© 2017 Wiley Periodicals, Inc. Chronic kidney disease (CKD) patients are characterized by elevated levels of genomic damage. This damage increases when kidney function decreases being maximum in hemodialysis patients. As kidney transplantation improves renal function, and it is related with better survival, the aim of our study was to evaluate potential changes in DNA damage levels after kidney transplantation, and comparing living donor recipients with cadaveric donor recipients. The alkaline comet assay was used to determine DNA breaks and oxidative damaged DNA; and the micronucleus assay was used to determine chromosomal breakage and/or aneuploidy. Fifty CKD patients were followed up after 6 and 12 months of their kidney transplantation. All patients increased their genomic damage levels after 6 and 12 months of renal transplantation, compared with those observed before transplantation, despite of the improvement of their metabolic functions. Donor advanced age correlated positively with higher DNA damage. Genomic damage was lower in living donor transplants with respect to cadaveric donor transplants. Our conclusion is that DNA damage increased in kidney transplantation patients, whereas their renal function improved. Higher levels of DNA damage were found in cadaveric donor transplants when compared to living donor transplants. Environ. Mol. Mutagen. 58:712–718, 2017. © 2017 Wiley Periodicals, Inc.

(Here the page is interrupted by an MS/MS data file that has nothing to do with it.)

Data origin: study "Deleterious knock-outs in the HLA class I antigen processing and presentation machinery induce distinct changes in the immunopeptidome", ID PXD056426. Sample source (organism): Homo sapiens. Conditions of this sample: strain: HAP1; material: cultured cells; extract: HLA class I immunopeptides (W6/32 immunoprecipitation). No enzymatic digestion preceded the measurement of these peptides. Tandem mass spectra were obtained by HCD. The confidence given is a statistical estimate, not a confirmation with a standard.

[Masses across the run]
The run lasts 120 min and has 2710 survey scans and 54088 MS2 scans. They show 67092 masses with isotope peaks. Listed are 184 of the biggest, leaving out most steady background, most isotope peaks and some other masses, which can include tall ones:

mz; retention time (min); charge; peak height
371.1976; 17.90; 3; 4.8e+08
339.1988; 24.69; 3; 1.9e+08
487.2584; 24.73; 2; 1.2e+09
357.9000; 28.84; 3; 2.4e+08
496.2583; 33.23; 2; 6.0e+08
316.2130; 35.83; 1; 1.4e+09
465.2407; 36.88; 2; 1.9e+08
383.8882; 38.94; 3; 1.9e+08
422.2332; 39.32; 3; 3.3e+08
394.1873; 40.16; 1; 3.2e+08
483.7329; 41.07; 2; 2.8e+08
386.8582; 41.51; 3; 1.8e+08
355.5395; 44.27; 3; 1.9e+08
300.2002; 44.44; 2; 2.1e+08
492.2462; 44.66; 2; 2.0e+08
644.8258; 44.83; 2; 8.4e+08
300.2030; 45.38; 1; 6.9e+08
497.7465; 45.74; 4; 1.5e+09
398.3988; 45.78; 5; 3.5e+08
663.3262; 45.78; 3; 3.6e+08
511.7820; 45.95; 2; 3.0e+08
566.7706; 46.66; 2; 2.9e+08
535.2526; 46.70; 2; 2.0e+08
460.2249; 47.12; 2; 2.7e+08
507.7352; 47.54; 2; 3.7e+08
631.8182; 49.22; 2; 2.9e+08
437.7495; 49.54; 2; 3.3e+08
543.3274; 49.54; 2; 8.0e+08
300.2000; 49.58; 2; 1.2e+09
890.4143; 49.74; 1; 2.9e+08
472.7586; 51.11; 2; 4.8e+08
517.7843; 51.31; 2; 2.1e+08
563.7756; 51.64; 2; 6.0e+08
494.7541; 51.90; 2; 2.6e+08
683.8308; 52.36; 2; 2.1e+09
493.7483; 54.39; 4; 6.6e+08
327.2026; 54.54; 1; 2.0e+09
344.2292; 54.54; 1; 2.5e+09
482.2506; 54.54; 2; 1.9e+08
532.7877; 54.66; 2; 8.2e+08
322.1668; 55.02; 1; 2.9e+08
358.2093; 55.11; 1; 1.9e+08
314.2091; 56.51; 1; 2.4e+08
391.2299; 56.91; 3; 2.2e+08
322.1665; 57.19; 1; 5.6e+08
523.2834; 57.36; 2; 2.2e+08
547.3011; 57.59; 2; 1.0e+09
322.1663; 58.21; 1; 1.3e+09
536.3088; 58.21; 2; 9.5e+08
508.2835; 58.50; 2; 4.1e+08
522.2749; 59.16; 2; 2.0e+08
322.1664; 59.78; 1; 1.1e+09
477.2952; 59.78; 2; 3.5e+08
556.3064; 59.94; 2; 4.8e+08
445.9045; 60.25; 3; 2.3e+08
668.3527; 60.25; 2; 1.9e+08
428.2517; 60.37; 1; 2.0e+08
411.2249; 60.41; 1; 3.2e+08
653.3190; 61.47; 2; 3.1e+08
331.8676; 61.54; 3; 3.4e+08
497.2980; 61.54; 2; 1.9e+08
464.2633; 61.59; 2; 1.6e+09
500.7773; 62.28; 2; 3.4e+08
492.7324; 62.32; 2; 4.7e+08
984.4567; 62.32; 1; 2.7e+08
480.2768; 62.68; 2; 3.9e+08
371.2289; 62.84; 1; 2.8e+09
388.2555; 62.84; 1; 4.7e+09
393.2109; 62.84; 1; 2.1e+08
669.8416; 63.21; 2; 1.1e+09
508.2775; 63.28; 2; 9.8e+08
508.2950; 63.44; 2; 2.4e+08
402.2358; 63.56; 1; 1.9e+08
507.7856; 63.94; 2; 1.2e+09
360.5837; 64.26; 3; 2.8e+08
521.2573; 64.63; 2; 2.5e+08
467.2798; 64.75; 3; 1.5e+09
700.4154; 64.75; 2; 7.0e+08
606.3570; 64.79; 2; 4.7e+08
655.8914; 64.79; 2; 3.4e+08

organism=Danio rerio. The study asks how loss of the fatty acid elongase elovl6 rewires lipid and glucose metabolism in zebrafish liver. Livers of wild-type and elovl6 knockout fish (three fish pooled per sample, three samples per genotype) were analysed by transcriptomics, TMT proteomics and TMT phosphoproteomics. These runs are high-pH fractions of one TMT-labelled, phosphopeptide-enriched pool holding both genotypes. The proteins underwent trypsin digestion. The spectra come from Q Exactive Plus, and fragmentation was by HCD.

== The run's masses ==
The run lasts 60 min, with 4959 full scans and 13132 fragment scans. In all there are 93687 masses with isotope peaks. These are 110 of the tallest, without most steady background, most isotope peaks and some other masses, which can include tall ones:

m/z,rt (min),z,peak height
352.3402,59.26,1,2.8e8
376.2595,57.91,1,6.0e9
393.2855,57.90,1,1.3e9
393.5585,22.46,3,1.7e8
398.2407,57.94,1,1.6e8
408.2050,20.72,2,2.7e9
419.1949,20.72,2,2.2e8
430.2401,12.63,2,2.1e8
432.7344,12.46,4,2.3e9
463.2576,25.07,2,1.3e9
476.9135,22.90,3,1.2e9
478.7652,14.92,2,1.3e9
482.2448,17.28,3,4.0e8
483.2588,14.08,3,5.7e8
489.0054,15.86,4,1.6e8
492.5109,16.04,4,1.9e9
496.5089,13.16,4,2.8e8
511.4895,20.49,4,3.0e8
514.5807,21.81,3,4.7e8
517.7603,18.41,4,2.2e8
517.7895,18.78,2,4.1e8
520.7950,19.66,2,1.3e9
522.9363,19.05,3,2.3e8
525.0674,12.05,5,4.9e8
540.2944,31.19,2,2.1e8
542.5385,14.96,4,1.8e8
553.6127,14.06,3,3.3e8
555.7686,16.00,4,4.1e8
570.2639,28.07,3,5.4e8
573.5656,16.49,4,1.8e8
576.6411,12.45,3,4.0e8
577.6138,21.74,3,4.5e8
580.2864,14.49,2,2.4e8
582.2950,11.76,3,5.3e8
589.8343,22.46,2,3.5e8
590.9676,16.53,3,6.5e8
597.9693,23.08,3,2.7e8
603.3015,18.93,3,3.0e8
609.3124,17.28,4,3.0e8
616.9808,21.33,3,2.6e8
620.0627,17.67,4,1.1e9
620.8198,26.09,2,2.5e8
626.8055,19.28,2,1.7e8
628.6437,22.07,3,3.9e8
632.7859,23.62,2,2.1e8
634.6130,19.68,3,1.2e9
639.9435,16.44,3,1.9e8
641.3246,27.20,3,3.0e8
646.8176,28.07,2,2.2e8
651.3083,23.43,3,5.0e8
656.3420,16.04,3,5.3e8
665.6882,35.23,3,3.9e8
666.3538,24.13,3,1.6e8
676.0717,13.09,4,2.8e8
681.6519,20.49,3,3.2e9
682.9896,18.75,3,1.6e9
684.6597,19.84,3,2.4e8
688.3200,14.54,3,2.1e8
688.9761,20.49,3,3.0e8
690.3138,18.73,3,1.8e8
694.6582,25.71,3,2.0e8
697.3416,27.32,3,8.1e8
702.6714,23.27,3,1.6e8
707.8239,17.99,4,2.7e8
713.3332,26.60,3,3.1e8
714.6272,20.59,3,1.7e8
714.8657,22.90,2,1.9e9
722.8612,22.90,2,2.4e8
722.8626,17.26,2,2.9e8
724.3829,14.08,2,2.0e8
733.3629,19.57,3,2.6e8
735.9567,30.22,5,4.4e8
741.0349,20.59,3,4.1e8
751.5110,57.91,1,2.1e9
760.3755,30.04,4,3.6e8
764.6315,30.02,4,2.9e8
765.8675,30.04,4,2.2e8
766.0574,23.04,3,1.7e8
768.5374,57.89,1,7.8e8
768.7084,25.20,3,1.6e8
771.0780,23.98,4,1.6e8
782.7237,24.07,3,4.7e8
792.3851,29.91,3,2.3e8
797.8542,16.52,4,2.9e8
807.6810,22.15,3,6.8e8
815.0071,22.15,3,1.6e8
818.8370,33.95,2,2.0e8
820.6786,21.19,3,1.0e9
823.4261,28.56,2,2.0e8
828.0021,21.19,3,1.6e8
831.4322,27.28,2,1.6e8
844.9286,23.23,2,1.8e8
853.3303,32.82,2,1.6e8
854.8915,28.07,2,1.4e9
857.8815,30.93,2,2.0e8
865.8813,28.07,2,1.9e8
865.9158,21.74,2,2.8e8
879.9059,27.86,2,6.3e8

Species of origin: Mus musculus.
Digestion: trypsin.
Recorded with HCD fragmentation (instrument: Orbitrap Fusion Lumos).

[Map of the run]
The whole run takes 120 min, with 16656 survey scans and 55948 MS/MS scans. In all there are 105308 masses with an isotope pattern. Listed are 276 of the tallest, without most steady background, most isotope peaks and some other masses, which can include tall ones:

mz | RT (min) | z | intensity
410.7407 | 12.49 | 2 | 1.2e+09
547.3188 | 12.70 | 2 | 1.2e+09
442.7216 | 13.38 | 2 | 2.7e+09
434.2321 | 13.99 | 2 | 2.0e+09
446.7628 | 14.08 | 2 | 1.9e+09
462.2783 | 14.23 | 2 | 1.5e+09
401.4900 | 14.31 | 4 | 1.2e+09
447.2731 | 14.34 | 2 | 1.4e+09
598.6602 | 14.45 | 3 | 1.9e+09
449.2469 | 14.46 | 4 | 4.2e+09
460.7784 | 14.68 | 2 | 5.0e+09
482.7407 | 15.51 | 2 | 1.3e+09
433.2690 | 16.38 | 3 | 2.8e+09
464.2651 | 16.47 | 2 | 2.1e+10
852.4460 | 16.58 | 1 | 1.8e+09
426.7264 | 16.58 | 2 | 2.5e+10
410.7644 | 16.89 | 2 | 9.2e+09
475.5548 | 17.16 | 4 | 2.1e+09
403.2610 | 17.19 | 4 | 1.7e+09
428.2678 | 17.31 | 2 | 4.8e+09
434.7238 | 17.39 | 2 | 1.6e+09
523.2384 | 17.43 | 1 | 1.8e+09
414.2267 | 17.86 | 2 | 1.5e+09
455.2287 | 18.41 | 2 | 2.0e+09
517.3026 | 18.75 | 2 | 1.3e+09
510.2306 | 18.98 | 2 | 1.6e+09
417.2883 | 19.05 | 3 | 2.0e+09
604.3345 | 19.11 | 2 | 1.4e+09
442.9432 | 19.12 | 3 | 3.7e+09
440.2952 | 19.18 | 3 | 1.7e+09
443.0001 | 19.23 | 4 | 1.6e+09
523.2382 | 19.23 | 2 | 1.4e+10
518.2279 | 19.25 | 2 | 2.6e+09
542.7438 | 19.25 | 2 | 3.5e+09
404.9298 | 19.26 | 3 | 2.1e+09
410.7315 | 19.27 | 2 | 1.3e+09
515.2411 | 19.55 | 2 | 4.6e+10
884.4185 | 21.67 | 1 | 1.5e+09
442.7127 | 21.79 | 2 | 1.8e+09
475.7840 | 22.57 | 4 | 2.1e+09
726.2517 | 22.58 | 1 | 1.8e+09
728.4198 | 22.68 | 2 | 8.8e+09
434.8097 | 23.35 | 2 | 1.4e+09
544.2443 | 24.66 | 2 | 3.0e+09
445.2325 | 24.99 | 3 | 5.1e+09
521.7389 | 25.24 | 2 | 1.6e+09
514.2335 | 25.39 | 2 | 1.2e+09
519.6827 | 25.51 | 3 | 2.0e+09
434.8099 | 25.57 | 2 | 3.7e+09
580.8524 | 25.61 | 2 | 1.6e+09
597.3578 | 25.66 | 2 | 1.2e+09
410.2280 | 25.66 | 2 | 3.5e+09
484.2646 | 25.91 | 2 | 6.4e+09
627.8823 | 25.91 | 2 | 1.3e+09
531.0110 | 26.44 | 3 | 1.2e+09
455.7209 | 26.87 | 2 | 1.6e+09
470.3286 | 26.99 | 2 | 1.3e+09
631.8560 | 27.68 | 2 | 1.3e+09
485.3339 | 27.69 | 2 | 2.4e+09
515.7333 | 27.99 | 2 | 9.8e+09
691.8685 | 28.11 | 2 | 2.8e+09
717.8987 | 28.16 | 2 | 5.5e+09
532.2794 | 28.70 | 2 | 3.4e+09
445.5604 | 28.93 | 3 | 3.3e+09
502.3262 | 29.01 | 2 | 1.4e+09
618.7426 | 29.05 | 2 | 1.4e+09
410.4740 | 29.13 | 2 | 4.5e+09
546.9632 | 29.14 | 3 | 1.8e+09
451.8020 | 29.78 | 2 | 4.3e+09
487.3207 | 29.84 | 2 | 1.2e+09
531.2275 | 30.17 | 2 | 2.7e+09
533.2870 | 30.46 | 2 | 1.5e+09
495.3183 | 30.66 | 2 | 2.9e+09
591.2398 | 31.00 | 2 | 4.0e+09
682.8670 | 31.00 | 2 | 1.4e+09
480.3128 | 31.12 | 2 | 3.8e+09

|Journal||Environmental and Molecular Mutagenesis|
|Publication status||Published - 1 Dec 2017|
- comet assay
- genomic damage
- kidney transplantation
- micronucleus assay
- oxidative damage